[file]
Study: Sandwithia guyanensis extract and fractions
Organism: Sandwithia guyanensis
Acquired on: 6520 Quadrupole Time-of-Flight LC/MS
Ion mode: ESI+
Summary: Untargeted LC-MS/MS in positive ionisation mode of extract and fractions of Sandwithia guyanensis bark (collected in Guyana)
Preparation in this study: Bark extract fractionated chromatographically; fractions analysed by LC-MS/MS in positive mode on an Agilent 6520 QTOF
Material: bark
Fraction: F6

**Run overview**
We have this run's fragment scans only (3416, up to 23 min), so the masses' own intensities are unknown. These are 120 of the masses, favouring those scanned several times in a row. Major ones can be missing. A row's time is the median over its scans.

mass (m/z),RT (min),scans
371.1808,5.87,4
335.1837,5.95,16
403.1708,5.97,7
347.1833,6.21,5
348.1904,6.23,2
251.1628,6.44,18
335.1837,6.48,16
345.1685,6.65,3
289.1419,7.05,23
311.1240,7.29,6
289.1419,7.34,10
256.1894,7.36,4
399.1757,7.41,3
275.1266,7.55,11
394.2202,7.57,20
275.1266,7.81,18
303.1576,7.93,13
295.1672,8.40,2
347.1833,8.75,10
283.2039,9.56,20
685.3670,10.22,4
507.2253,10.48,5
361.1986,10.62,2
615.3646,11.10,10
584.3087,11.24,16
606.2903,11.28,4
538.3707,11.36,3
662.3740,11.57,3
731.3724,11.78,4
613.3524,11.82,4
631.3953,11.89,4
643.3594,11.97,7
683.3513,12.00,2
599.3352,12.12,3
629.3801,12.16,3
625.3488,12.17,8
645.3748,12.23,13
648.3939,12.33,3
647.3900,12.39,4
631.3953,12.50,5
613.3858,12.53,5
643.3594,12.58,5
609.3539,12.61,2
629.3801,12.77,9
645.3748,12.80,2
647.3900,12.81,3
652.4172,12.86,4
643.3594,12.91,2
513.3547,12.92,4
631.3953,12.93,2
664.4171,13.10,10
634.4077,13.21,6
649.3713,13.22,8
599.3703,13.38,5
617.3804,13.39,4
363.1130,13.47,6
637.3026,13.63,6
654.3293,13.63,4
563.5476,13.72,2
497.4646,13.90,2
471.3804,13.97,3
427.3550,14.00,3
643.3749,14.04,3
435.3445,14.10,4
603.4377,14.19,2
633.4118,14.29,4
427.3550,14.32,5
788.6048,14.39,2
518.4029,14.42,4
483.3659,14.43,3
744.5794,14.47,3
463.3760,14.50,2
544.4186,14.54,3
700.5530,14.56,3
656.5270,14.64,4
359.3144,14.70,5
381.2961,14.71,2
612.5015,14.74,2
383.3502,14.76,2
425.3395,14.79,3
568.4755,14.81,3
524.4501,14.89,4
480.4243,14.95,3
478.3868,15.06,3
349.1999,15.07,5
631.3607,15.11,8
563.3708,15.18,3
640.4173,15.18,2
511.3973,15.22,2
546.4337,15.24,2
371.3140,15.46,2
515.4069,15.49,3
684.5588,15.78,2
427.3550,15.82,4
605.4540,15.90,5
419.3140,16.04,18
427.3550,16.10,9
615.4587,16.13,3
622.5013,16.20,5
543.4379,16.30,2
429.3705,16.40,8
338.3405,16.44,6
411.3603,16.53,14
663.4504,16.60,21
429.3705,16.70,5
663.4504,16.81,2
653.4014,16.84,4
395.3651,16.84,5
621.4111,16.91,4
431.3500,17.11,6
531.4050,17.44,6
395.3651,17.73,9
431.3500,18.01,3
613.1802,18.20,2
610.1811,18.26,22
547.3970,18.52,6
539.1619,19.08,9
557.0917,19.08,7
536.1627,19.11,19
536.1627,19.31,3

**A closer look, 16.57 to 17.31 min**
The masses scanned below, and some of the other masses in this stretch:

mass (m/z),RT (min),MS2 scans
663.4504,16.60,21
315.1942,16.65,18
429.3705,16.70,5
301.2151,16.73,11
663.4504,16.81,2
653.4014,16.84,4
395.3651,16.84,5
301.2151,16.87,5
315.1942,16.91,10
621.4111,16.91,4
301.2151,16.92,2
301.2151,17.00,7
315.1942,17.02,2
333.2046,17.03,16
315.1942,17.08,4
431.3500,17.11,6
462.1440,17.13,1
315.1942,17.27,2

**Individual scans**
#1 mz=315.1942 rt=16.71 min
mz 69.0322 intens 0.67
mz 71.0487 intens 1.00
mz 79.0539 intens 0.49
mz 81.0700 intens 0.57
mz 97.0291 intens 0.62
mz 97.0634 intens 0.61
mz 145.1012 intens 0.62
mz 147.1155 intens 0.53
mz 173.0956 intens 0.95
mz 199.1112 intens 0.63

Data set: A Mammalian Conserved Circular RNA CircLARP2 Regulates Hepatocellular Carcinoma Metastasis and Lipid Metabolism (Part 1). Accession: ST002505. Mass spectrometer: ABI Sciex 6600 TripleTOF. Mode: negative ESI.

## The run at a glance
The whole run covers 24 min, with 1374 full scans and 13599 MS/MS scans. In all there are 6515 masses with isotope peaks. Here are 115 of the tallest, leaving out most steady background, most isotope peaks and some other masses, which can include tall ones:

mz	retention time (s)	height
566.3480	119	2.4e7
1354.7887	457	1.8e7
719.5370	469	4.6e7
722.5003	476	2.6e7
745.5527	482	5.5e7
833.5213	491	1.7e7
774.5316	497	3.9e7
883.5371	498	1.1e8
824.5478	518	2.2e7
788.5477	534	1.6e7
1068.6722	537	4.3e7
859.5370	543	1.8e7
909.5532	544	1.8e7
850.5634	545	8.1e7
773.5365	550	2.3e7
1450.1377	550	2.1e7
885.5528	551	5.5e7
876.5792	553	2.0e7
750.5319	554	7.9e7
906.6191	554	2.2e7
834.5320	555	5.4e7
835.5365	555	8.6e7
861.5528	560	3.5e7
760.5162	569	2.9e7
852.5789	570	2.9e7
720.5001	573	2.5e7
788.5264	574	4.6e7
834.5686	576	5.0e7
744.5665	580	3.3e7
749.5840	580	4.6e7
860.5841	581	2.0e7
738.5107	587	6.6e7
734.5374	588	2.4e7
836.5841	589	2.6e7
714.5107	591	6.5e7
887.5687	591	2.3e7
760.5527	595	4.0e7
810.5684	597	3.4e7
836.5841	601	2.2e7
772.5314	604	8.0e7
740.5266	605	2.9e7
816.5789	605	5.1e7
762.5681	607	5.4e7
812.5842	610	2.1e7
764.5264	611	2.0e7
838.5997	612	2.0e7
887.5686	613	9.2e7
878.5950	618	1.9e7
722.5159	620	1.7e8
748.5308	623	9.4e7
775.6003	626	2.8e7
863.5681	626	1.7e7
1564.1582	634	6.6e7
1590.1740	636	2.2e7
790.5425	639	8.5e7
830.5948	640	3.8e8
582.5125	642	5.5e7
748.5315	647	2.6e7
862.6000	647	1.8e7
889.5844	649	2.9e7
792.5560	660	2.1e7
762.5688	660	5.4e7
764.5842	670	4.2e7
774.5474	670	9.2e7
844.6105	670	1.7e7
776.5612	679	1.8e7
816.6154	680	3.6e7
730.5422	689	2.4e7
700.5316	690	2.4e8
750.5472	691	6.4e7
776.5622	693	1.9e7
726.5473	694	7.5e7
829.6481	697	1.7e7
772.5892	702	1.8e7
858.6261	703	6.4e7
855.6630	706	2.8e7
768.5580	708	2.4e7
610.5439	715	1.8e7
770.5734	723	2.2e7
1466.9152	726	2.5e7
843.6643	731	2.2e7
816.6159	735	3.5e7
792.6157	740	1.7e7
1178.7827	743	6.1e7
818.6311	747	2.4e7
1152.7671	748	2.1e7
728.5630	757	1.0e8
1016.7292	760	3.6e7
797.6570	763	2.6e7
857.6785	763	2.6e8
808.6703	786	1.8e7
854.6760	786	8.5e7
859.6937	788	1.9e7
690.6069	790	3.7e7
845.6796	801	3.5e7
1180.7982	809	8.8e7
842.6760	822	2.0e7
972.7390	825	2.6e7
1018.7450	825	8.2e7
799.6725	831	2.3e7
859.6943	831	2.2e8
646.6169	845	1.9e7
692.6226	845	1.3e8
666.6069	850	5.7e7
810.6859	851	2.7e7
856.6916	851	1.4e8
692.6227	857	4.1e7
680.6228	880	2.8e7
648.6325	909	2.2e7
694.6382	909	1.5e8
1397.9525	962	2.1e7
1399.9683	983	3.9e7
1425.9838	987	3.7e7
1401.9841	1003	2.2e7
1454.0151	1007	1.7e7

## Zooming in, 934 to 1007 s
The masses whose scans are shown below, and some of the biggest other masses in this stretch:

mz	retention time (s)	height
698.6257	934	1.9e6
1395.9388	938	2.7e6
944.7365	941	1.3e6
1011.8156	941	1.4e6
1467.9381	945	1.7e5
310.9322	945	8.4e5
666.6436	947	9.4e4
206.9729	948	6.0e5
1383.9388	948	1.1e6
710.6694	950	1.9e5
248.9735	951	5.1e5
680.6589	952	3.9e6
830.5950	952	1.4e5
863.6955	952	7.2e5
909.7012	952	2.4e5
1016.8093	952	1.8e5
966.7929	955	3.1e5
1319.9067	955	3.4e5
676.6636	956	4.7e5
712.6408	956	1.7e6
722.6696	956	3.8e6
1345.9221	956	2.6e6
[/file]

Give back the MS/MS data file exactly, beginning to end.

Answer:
Study: Sandwithia guyanensis extract and fractions
Organism: Sandwithia guyanensis
Acquired on: 6520 Quadrupole Time-of-Flight LC/MS
Ion mode: ESI+
Summary: Untargeted LC-MS/MS in positive ionisation mode of extract and fractions of Sandwithia guyanensis bark (collected in Guyana)
Preparation in this study: Bark extract fractionated chromatographically; fractions analysed by LC-MS/MS in positive mode on an Agilent 6520 QTOF
Material: bark
Fraction: F6

**Run overview**
We have this run's fragment scans only (3416, up to 23 min), so the masses' own intensities are unknown. These are 120 of the masses, favouring those scanned several times in a row. Major ones can be missing. A row's time is the median over its scans.

mass (m/z),RT (min),scans
371.1808,5.87,4
335.1837,5.95,16
403.1708,5.97,7
347.1833,6.21,5
348.1904,6.23,2
251.1628,6.44,18
335.1837,6.48,16
345.1685,6.65,3
289.1419,7.05,23
311.1240,7.29,6
289.1419,7.34,10
256.1894,7.36,4
399.1757,7.41,3
275.1266,7.55,11
394.2202,7.57,20
275.1266,7.81,18
303.1576,7.93,13
295.1672,8.40,2
347.1833,8.75,10
283.2039,9.56,20
685.3670,10.22,4
507.2253,10.48,5
361.1986,10.62,2
615.3646,11.10,10
584.3087,11.24,16
606.2903,11.28,4
538.3707,11.36,3
662.3740,11.57,3
731.3724,11.78,4
613.3524,11.82,4
631.3953,11.89,4
643.3594,11.97,7
683.3513,12.00,2
599.3352,12.12,3
629.3801,12.16,3
625.3488,12.17,8
645.3748,12.23,13
648.3939,12.33,3
647.3900,12.39,4
631.3953,12.50,5
613.3858,12.53,5
643.3594,12.58,5
609.3539,12.61,2
629.3801,12.77,9
645.3748,12.80,2
647.3900,12.81,3
652.4172,12.86,4
643.3594,12.91,2
513.3547,12.92,4
631.3953,12.93,2
664.4171,13.10,10
634.4077,13.21,6
649.3713,13.22,8
599.3703,13.38,5
617.3804,13.39,4
363.1130,13.47,6
637.3026,13.63,6
654.3293,13.63,4
563.5476,13.72,2
497.4646,13.90,2
471.3804,13.97,3
427.3550,14.00,3
643.3749,14.04,3
435.3445,14.10,4
603.4377,14.19,2
633.4118,14.29,4
427.3550,14.32,5
788.6048,14.39,2
518.4029,14.42,4
483.3659,14.43,3
744.5794,14.47,3
463.3760,14.50,2
544.4186,14.54,3
700.5530,14.56,3
656.5270,14.64,4
359.3144,14.70,5
381.2961,14.71,2
612.5015,14.74,2
383.3502,14.76,2
425.3395,14.79,3
568.4755,14.81,3
524.4501,14.89,4
480.4243,14.95,3
478.3868,15.06,3
349.1999,15.07,5
631.3607,15.11,8
563.3708,15.18,3
640.4173,15.18,2
511.3973,15.22,2
546.4337,15.24,2
371.3140,15.46,2
515.4069,15.49,3
684.5588,15.78,2
427.3550,15.82,4
605.4540,15.90,5
419.3140,16.04,18
427.3550,16.10,9
615.4587,16.13,3
622.5013,16.20,5
543.4379,16.30,2
429.3705,16.40,8
338.3405,16.44,6
411.3603,16.53,14
663.4504,16.60,21
429.3705,16.70,5
663.4504,16.81,2
653.4014,16.84,4
395.3651,16.84,5
621.4111,16.91,4
431.3500,17.11,6
531.4050,17.44,6
395.3651,17.73,9
431.3500,18.01,3
613.1802,18.20,2
610.1811,18.26,22
547.3970,18.52,6
539.1619,19.08,9
557.0917,19.08,7
536.1627,19.11,19
536.1627,19.31,3

**A closer look, 16.57 to 17.31 min**
The masses scanned below, and some of the other masses in this stretch:

mass (m/z),RT (min),MS2 scans
663.4504,16.60,21
315.1942,16.65,18
429.3705,16.70,5
301.2151,16.73,11
663.4504,16.81,2
653.4014,16.84,4
395.3651,16.84,5
301.2151,16.87,5
315.1942,16.91,10
621.4111,16.91,4
301.2151,16.92,2
301.2151,17.00,7
315.1942,17.02,2
333.2046,17.03,16
315.1942,17.08,4
431.3500,17.11,6
462.1440,17.13,1
315.1942,17.27,2

**Individual scans**
#1 mz=315.1942 rt=16.71 min
mz 69.0322 intens 0.67
mz 71.0487 intens 1.00
mz 79.0539 intens 0.49
mz 81.0700 intens 0.57
mz 97.0291 intens 0.62
mz 97.0634 intens 0.61
mz 145.1012 intens 0.62
mz 147.1155 intens 0.53
mz 173.0956 intens 0.95
mz 199.1112 intens 0.63

Data set: A Mammalian Conserved Circular RNA CircLARP2 Regulates Hepatocellular Carcinoma Metastasis and Lipid Metabolism (Part 1). Accession: ST002505. Mass spectrometer: ABI Sciex 6600 TripleTOF. Mode: negative ESI.

## The run at a glance
The whole run covers 24 min, with 1374 full scans and 13599 MS/MS scans. In all there are 6515 masses with isotope peaks. Here are 115 of the tallest, leaving out most steady background, most isotope peaks and some other masses, which can include tall ones:

mz	retention time (s)	height
566.3480	119	2.4e7
1354.7887	457	1.8e7
719.5370	469	4.6e7
722.5003	476	2.6e7
745.5527	482	5.5e7
833.5213	491	1.7e7
774.5316	497	3.9e7
883.5371	498	1.1e8
824.5478	518	2.2e7
788.5477	534	1.6e7
1068.6722	537	4.3e7
859.5370	543	1.8e7
909.5532	544	1.8e7
850.5634	545	8.1e7
773.5365	550	2.3e7
1450.1377	550	2.1e7
885.5528	551	5.5e7
876.5792	553	2.0e7
750.5319	554	7.9e7
906.6191	554	2.2e7
834.5320	555	5.4e7
835.5365	555	8.6e7
861.5528	560	3.5e7
760.5162	569	2.9e7
852.5789	570	2.9e7
720.5001	573	2.5e7
788.5264	574	4.6e7
834.5686	576	5.0e7
744.5665	580	3.3e7
749.5840	580	4.6e7
860.5841	581	2.0e7
738.5107	587	6.6e7
734.5374	588	2.4e7
836.5841	589	2.6e7
714.5107	591	6.5e7
887.5687	591	2.3e7
760.5527	595	4.0e7
810.5684	597	3.4e7
836.5841	601	2.2e7
772.5314	604	8.0e7
740.5266	605	2.9e7
816.5789	605	5.1e7
762.5681	607	5.4e7
812.5842	610	2.1e7
764.5264	611	2.0e7
838.5997	612	2.0e7
887.5686	613	9.2e7
878.5950	618	1.9e7
722.5159	620	1.7e8
748.5308	623	9.4e7
775.6003	626	2.8e7
863.5681	626	1.7e7
1564.1582	634	6.6e7
1590.1740	636	2.2e7
790.5425	639	8.5e7
830.5948	640	3.8e8
582.5125	642	5.5e7
748.5315	647	2.6e7
862.6000	647	1.8e7
889.5844	649	2.9e7
792.5560	660	2.1e7
762.5688	660	5.4e7
764.5842	670	4.2e7
774.5474	670	9.2e7
844.6105	670	1.7e7
776.5612	679	1.8e7
816.6154	680	3.6e7
730.5422	689	2.4e7
700.5316	690	2.4e8
750.5472	691	6.4e7
776.5622	693	1.9e7
726.5473	694	7.5e7
829.6481	697	1.7e7
772.5892	702	1.8e7
858.6261	703	6.4e7
855.6630	706	2.8e7
768.5580	708	2.4e7
610.5439	715	1.8e7
770.5734	723	2.2e7
1466.9152	726	2.5e7
843.6643	731	2.2e7
816.6159	735	3.5e7
792.6157	740	1.7e7
1178.7827	743	6.1e7
818.6311	747	2.4e7
1152.7671	748	2.1e7
728.5630	757	1.0e8
1016.7292	760	3.6e7
797.6570	763	2.6e7
857.6785	763	2.6e8
808.6703	786	1.8e7
854.6760	786	8.5e7
859.6937	788	1.9e7
690.6069	790	3.7e7
845.6796	801	3.5e7
1180.7982	809	8.8e7
842.6760	822	2.0e7
972.7390	825	2.6e7
1018.7450	825	8.2e7
799.6725	831	2.3e7
859.6943	831	2.2e8
646.6169	845	1.9e7
692.6226	845	1.3e8
666.6069	850	5.7e7
810.6859	851	2.7e7
856.6916	851	1.4e8
692.6227	857	4.1e7
680.6228	880	2.8e7
648.6325	909	2.2e7
694.6382	909	1.5e8
1397.9525	962	2.1e7
1399.9683	983	3.9e7
1425.9838	987	3.7e7
1401.9841	1003	2.2e7
1454.0151	1007	1.7e7

## Zooming in, 934 to 1007 s
The masses whose scans are shown below, and some of the biggest other masses in this stretch:

mz	retention time (s)	height
698.6257	934	1.9e6
1395.9388	938	2.7e6
944.7365	941	1.3e6
1011.8156	941	1.4e6
1467.9381	945	1.7e5
310.9322	945	8.4e5
666.6436	947	9.4e4
206.9729	948	6.0e5
1383.9388	948	1.1e6
710.6694	950	1.9e5
248.9735	951	5.1e5
680.6589	952	3.9e6
830.5950	952	1.4e5
863.6955	952	7.2e5
909.7012	952	2.4e5
1016.8093	952	1.8e5
966.7929	955	3.1e5
1319.9067	955	3.4e5
676.6636	956	4.7e5
712.6408	956	1.7e6
722.6696	956	3.8e6
1345.9221	956	2.6e6